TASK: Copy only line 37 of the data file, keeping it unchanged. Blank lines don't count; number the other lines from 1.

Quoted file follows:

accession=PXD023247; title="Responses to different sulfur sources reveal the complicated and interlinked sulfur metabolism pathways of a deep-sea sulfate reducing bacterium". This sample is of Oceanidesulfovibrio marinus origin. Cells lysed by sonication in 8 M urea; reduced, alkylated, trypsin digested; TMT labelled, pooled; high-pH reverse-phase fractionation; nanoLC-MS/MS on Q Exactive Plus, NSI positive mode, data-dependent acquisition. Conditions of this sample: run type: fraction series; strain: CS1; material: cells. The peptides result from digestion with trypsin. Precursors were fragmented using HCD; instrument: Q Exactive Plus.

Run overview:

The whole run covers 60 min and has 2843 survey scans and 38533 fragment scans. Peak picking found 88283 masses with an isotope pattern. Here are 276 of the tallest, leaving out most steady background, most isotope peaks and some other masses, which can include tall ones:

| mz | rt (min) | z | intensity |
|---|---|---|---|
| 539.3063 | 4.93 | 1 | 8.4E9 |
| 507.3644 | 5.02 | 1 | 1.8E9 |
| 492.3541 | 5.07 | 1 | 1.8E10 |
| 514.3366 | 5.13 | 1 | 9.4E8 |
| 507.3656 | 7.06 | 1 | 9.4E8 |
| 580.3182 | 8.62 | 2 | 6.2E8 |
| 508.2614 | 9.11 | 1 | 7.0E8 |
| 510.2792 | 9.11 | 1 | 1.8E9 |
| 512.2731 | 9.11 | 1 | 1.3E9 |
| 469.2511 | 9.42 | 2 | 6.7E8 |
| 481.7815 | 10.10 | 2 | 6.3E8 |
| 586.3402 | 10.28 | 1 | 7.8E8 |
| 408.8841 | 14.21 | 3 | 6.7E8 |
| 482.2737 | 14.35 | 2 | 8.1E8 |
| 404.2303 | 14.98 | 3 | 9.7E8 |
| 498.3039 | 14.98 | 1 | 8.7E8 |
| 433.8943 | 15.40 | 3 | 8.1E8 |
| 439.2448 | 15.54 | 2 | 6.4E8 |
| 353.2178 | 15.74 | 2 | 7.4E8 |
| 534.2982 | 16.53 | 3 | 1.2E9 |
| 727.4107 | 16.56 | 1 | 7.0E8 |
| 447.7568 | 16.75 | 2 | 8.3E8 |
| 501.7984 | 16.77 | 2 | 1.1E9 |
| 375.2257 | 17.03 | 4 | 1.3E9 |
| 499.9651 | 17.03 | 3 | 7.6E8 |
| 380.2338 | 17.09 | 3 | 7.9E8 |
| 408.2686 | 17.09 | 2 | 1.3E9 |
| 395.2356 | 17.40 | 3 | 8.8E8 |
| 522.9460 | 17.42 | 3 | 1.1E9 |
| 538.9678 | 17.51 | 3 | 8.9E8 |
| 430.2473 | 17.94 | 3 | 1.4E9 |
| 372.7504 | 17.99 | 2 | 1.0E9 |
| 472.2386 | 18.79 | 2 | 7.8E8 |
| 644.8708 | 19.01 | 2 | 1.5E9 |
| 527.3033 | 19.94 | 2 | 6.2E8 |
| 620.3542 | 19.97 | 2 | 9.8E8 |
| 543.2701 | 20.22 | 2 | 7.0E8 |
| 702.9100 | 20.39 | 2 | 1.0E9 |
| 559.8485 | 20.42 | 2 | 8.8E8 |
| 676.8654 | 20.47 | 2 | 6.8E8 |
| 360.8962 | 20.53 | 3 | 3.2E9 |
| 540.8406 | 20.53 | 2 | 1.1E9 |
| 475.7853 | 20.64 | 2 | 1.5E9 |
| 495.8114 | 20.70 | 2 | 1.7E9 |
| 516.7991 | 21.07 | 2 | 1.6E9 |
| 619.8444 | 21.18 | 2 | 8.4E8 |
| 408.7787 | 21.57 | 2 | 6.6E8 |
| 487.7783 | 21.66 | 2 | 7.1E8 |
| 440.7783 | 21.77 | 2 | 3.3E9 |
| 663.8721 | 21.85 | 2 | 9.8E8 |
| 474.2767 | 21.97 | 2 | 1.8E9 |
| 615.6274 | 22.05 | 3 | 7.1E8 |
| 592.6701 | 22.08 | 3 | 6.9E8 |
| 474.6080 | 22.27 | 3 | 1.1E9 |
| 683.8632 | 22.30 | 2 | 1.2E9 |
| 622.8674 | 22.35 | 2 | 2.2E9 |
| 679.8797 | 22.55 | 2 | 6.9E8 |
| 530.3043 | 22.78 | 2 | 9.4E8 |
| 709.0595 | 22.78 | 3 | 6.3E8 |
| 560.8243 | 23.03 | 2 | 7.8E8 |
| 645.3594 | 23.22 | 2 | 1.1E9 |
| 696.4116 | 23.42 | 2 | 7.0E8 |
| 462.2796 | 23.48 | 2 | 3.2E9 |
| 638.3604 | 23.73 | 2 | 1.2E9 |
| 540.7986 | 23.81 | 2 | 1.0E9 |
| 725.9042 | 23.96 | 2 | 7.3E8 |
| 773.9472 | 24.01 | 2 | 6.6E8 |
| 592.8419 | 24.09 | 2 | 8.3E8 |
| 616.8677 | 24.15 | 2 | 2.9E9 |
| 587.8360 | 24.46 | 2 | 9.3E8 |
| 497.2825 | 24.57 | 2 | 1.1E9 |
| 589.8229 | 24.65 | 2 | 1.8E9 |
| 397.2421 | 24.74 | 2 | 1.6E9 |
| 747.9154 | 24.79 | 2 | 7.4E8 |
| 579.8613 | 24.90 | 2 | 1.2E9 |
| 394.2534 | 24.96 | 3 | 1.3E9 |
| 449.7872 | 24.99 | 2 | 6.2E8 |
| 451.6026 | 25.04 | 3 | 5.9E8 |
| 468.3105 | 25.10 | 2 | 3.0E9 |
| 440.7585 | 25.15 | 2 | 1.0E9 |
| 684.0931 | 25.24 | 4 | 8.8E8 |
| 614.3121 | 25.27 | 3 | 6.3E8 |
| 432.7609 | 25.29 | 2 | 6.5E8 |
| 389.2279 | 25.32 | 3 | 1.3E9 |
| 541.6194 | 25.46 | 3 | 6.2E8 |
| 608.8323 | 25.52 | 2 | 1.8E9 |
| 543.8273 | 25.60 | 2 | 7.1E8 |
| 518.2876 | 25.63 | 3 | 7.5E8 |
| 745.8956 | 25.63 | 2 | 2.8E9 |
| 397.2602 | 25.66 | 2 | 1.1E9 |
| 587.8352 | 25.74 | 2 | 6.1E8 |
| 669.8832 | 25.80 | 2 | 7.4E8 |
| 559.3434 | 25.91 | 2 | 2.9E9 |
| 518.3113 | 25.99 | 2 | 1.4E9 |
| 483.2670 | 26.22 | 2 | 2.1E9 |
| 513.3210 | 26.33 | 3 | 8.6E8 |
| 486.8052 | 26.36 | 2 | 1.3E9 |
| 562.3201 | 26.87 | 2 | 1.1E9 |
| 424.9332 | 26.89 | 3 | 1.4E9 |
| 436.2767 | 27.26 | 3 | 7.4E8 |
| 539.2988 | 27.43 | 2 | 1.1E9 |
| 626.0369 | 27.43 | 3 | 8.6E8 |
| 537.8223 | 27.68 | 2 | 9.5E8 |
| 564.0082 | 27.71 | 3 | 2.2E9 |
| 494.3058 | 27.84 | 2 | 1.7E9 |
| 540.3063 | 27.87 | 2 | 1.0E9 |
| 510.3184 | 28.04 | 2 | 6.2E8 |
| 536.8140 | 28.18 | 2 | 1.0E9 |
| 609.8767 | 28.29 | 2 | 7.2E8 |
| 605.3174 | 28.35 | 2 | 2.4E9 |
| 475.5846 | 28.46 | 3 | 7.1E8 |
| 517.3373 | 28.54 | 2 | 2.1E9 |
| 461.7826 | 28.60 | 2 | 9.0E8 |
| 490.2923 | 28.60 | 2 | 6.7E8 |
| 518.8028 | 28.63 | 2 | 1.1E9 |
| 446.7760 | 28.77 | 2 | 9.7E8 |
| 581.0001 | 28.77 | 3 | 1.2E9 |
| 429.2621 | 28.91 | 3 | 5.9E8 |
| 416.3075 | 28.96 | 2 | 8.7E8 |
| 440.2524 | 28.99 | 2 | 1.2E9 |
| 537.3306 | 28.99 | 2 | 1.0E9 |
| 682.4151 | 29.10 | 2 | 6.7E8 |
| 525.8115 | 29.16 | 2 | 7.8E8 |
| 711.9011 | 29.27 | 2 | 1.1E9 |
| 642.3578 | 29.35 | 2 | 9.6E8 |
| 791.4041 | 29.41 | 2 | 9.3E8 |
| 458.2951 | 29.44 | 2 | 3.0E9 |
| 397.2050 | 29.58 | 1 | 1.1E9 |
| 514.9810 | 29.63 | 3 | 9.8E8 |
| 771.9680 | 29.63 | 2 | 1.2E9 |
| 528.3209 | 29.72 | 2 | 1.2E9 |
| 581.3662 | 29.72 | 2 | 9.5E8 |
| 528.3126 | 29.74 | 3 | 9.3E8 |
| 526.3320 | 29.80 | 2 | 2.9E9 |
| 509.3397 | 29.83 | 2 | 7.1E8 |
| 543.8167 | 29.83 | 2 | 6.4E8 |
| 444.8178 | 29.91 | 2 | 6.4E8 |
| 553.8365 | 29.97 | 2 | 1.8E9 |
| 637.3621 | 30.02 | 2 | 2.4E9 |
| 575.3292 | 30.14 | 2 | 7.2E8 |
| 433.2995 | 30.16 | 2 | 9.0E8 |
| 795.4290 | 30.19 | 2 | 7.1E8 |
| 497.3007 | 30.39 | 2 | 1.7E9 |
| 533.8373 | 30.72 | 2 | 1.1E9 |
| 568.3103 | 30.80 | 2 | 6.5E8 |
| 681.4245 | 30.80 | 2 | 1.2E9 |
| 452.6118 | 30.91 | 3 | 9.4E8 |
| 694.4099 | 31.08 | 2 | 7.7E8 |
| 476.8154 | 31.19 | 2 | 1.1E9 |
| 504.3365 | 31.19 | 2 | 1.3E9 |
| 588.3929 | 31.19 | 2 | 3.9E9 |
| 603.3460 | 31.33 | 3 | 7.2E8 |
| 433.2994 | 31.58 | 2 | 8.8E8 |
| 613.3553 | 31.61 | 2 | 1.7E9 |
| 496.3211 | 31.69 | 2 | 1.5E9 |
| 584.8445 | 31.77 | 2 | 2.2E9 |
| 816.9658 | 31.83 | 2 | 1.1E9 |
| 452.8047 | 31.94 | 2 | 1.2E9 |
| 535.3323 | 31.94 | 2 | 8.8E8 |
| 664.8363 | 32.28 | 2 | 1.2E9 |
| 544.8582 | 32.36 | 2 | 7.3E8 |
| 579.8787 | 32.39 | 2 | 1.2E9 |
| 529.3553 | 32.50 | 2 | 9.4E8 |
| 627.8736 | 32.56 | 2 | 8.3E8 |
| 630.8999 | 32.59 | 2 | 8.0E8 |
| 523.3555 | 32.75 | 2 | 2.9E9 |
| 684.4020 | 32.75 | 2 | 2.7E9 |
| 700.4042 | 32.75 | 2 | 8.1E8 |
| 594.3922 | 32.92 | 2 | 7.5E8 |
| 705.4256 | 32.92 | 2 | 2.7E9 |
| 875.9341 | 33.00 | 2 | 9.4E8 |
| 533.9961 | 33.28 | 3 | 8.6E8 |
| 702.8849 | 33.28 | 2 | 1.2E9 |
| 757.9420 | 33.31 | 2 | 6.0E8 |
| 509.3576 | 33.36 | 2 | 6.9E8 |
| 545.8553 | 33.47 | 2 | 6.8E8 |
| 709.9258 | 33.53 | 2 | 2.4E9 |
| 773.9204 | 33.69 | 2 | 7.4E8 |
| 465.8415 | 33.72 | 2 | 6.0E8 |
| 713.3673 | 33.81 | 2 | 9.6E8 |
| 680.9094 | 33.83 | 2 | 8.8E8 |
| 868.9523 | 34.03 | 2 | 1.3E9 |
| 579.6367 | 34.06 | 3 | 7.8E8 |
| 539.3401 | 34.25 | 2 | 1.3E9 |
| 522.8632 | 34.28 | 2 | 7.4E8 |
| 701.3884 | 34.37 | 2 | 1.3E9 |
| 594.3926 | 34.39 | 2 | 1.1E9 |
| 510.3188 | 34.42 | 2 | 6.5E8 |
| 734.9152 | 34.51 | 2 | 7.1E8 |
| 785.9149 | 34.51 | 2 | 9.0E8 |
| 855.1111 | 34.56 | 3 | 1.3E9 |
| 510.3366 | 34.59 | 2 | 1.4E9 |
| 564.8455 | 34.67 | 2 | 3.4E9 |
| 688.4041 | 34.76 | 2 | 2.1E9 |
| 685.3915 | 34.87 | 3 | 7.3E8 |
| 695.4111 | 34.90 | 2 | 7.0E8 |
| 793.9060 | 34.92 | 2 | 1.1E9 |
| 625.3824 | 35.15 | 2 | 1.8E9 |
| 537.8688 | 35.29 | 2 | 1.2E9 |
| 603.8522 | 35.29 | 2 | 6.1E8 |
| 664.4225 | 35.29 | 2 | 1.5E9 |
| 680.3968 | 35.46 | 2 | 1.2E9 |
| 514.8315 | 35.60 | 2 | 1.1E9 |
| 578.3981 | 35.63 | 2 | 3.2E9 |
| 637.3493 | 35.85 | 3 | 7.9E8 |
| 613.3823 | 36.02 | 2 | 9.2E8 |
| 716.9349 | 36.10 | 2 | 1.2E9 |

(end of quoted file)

| 372.7504 | 17.99 | 2 | 1.0E9 |